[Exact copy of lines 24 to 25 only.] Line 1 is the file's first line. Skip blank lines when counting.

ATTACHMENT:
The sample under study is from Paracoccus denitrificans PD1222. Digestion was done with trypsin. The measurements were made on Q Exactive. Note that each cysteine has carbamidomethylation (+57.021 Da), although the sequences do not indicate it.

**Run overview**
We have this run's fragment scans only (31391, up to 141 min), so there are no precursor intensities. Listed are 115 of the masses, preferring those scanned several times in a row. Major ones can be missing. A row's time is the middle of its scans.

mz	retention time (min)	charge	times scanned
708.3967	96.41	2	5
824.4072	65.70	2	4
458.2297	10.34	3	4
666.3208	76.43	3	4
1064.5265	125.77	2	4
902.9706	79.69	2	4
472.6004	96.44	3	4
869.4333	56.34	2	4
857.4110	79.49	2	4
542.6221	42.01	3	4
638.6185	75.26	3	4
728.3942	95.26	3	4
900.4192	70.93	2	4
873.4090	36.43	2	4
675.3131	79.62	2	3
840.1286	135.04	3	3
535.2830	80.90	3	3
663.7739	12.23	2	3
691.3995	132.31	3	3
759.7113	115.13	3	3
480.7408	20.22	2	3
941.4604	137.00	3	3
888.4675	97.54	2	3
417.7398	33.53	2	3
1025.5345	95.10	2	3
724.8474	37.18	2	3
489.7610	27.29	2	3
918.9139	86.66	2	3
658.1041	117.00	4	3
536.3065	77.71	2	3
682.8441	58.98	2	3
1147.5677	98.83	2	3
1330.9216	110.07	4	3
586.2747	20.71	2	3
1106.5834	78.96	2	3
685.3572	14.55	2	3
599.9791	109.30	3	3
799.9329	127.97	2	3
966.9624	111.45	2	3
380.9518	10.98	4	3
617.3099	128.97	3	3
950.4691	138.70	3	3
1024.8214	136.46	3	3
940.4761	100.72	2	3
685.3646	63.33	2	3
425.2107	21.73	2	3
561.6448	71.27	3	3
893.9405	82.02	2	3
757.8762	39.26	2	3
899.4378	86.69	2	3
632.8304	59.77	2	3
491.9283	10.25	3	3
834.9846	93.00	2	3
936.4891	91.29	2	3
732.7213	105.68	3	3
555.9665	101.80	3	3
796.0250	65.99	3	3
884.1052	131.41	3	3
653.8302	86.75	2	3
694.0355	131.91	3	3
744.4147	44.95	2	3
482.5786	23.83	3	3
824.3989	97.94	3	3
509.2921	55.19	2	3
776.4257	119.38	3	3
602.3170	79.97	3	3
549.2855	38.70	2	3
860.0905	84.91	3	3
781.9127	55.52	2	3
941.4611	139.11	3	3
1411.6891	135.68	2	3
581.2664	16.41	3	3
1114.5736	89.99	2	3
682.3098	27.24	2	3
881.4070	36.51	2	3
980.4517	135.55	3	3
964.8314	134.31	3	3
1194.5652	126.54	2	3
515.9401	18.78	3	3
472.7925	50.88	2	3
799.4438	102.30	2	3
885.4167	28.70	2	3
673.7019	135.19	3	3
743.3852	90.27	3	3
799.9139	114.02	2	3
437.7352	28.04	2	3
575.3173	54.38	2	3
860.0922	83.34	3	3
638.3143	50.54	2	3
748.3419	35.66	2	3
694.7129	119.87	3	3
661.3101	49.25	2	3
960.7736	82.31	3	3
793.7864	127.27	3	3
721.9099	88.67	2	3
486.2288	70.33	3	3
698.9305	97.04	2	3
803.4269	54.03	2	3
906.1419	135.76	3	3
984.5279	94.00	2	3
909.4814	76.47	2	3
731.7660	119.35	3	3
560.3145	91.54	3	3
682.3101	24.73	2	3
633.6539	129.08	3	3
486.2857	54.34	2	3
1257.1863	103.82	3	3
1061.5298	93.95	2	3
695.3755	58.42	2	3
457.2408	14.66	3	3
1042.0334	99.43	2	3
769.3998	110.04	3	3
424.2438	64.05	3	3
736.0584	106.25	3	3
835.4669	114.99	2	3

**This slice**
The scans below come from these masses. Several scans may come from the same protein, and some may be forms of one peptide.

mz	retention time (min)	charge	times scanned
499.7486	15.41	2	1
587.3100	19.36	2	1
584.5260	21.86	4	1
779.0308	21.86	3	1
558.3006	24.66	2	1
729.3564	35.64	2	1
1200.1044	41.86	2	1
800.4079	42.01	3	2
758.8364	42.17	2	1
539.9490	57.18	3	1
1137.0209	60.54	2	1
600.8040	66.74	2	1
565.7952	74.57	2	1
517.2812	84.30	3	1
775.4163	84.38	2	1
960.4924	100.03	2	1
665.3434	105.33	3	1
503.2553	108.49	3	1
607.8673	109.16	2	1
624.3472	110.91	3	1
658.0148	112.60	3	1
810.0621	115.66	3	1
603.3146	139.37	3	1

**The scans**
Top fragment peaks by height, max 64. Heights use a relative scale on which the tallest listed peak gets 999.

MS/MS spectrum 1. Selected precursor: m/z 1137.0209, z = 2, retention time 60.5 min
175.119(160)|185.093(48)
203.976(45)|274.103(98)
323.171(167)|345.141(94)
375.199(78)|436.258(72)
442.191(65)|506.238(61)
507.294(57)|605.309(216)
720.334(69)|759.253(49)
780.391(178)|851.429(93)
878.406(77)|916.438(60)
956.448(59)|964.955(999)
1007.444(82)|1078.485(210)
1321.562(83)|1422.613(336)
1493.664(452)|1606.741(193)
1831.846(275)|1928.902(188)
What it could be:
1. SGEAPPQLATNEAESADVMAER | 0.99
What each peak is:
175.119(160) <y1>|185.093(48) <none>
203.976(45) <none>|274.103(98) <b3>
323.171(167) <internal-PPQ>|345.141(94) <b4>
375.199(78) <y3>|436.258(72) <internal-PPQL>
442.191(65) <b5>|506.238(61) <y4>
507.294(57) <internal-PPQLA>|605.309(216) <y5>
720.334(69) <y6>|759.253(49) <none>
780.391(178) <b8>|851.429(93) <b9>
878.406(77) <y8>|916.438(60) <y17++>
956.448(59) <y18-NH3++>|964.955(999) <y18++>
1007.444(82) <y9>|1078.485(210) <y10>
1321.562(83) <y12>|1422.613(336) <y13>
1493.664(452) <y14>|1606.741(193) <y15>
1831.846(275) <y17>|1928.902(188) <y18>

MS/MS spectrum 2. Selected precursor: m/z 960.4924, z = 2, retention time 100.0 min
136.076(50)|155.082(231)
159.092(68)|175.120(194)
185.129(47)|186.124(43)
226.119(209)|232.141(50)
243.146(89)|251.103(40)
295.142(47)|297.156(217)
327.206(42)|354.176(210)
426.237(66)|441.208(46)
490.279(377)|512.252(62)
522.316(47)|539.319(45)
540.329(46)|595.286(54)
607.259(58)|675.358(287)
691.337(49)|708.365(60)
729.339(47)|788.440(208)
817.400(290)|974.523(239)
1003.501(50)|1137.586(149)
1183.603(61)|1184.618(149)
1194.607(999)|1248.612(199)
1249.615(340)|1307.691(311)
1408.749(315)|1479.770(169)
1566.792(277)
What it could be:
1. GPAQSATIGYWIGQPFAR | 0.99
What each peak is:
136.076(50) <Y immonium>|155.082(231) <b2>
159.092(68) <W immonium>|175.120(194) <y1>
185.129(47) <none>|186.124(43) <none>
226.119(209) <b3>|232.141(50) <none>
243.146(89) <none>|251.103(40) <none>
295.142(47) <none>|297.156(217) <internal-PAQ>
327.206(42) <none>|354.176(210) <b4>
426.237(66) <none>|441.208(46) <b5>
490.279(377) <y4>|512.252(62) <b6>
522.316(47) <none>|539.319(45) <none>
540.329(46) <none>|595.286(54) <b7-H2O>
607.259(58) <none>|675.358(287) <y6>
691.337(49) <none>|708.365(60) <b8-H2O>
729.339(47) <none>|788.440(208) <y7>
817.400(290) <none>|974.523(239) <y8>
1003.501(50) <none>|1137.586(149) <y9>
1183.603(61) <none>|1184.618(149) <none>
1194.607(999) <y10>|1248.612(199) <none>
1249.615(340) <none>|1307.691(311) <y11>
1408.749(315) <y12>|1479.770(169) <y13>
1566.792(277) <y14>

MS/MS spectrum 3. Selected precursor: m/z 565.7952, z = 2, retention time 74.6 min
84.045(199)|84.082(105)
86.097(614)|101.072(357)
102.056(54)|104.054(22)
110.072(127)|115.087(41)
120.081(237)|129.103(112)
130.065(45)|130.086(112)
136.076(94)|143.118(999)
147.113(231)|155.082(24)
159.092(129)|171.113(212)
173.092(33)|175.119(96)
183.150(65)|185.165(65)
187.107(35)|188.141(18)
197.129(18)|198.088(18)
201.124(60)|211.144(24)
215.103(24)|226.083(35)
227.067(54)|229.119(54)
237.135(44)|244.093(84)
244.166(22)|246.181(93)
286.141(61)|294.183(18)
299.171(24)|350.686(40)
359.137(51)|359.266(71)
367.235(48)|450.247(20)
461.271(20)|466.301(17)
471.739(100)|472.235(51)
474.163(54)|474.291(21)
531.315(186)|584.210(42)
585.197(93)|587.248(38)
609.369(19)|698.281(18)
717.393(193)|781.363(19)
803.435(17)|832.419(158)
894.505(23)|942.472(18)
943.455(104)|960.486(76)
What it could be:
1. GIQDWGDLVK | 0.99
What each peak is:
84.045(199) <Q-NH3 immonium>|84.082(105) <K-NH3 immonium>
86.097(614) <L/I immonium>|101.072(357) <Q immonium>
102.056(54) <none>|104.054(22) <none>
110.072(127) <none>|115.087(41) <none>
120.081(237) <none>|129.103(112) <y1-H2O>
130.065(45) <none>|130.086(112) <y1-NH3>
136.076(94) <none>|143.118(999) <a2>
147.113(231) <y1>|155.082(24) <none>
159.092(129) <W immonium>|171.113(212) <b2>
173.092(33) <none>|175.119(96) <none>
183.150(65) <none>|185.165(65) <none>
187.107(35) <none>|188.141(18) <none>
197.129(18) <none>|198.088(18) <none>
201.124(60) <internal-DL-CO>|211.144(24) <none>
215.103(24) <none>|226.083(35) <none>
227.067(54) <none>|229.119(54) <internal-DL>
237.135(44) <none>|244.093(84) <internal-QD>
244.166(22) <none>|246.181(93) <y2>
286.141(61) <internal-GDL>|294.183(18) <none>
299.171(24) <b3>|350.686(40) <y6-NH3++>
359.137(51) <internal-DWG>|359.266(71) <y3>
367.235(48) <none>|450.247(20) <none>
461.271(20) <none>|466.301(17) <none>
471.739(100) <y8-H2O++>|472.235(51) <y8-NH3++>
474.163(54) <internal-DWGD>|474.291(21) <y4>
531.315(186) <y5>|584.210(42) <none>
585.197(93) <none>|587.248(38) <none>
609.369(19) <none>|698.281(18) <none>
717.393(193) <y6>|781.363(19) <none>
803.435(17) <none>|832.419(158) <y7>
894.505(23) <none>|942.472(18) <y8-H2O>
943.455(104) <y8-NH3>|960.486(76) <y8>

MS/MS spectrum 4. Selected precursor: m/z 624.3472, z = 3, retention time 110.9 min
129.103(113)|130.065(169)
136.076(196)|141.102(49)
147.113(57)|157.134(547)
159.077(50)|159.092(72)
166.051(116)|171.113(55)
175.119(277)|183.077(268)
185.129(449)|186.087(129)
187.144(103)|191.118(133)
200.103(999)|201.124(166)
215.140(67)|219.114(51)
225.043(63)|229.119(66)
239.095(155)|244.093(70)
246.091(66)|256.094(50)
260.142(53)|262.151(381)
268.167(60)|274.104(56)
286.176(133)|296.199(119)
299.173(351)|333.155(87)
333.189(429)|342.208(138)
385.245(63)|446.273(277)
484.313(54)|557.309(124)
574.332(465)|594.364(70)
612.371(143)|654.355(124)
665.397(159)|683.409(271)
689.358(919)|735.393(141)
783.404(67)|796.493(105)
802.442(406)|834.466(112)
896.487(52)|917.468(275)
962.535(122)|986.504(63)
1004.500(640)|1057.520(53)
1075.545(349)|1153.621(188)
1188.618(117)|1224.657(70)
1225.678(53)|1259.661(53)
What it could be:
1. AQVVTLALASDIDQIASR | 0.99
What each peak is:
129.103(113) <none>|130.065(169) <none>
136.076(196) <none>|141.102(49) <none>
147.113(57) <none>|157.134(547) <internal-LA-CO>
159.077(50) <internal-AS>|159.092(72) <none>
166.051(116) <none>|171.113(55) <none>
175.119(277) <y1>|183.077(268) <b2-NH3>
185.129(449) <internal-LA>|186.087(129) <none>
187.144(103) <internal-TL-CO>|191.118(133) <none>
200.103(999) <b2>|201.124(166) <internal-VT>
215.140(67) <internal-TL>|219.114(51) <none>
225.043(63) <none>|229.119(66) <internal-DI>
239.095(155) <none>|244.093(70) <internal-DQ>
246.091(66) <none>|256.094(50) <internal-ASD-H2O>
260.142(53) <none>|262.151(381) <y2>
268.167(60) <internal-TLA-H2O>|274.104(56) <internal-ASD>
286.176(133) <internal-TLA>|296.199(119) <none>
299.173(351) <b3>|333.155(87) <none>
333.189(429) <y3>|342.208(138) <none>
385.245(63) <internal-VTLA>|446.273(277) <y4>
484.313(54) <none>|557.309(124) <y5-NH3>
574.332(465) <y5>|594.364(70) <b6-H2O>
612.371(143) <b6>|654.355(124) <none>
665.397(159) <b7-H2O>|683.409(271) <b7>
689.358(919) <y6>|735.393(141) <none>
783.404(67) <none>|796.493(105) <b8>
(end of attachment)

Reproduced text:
759.7113	115.13	3	3
480.7408	20.22	2	3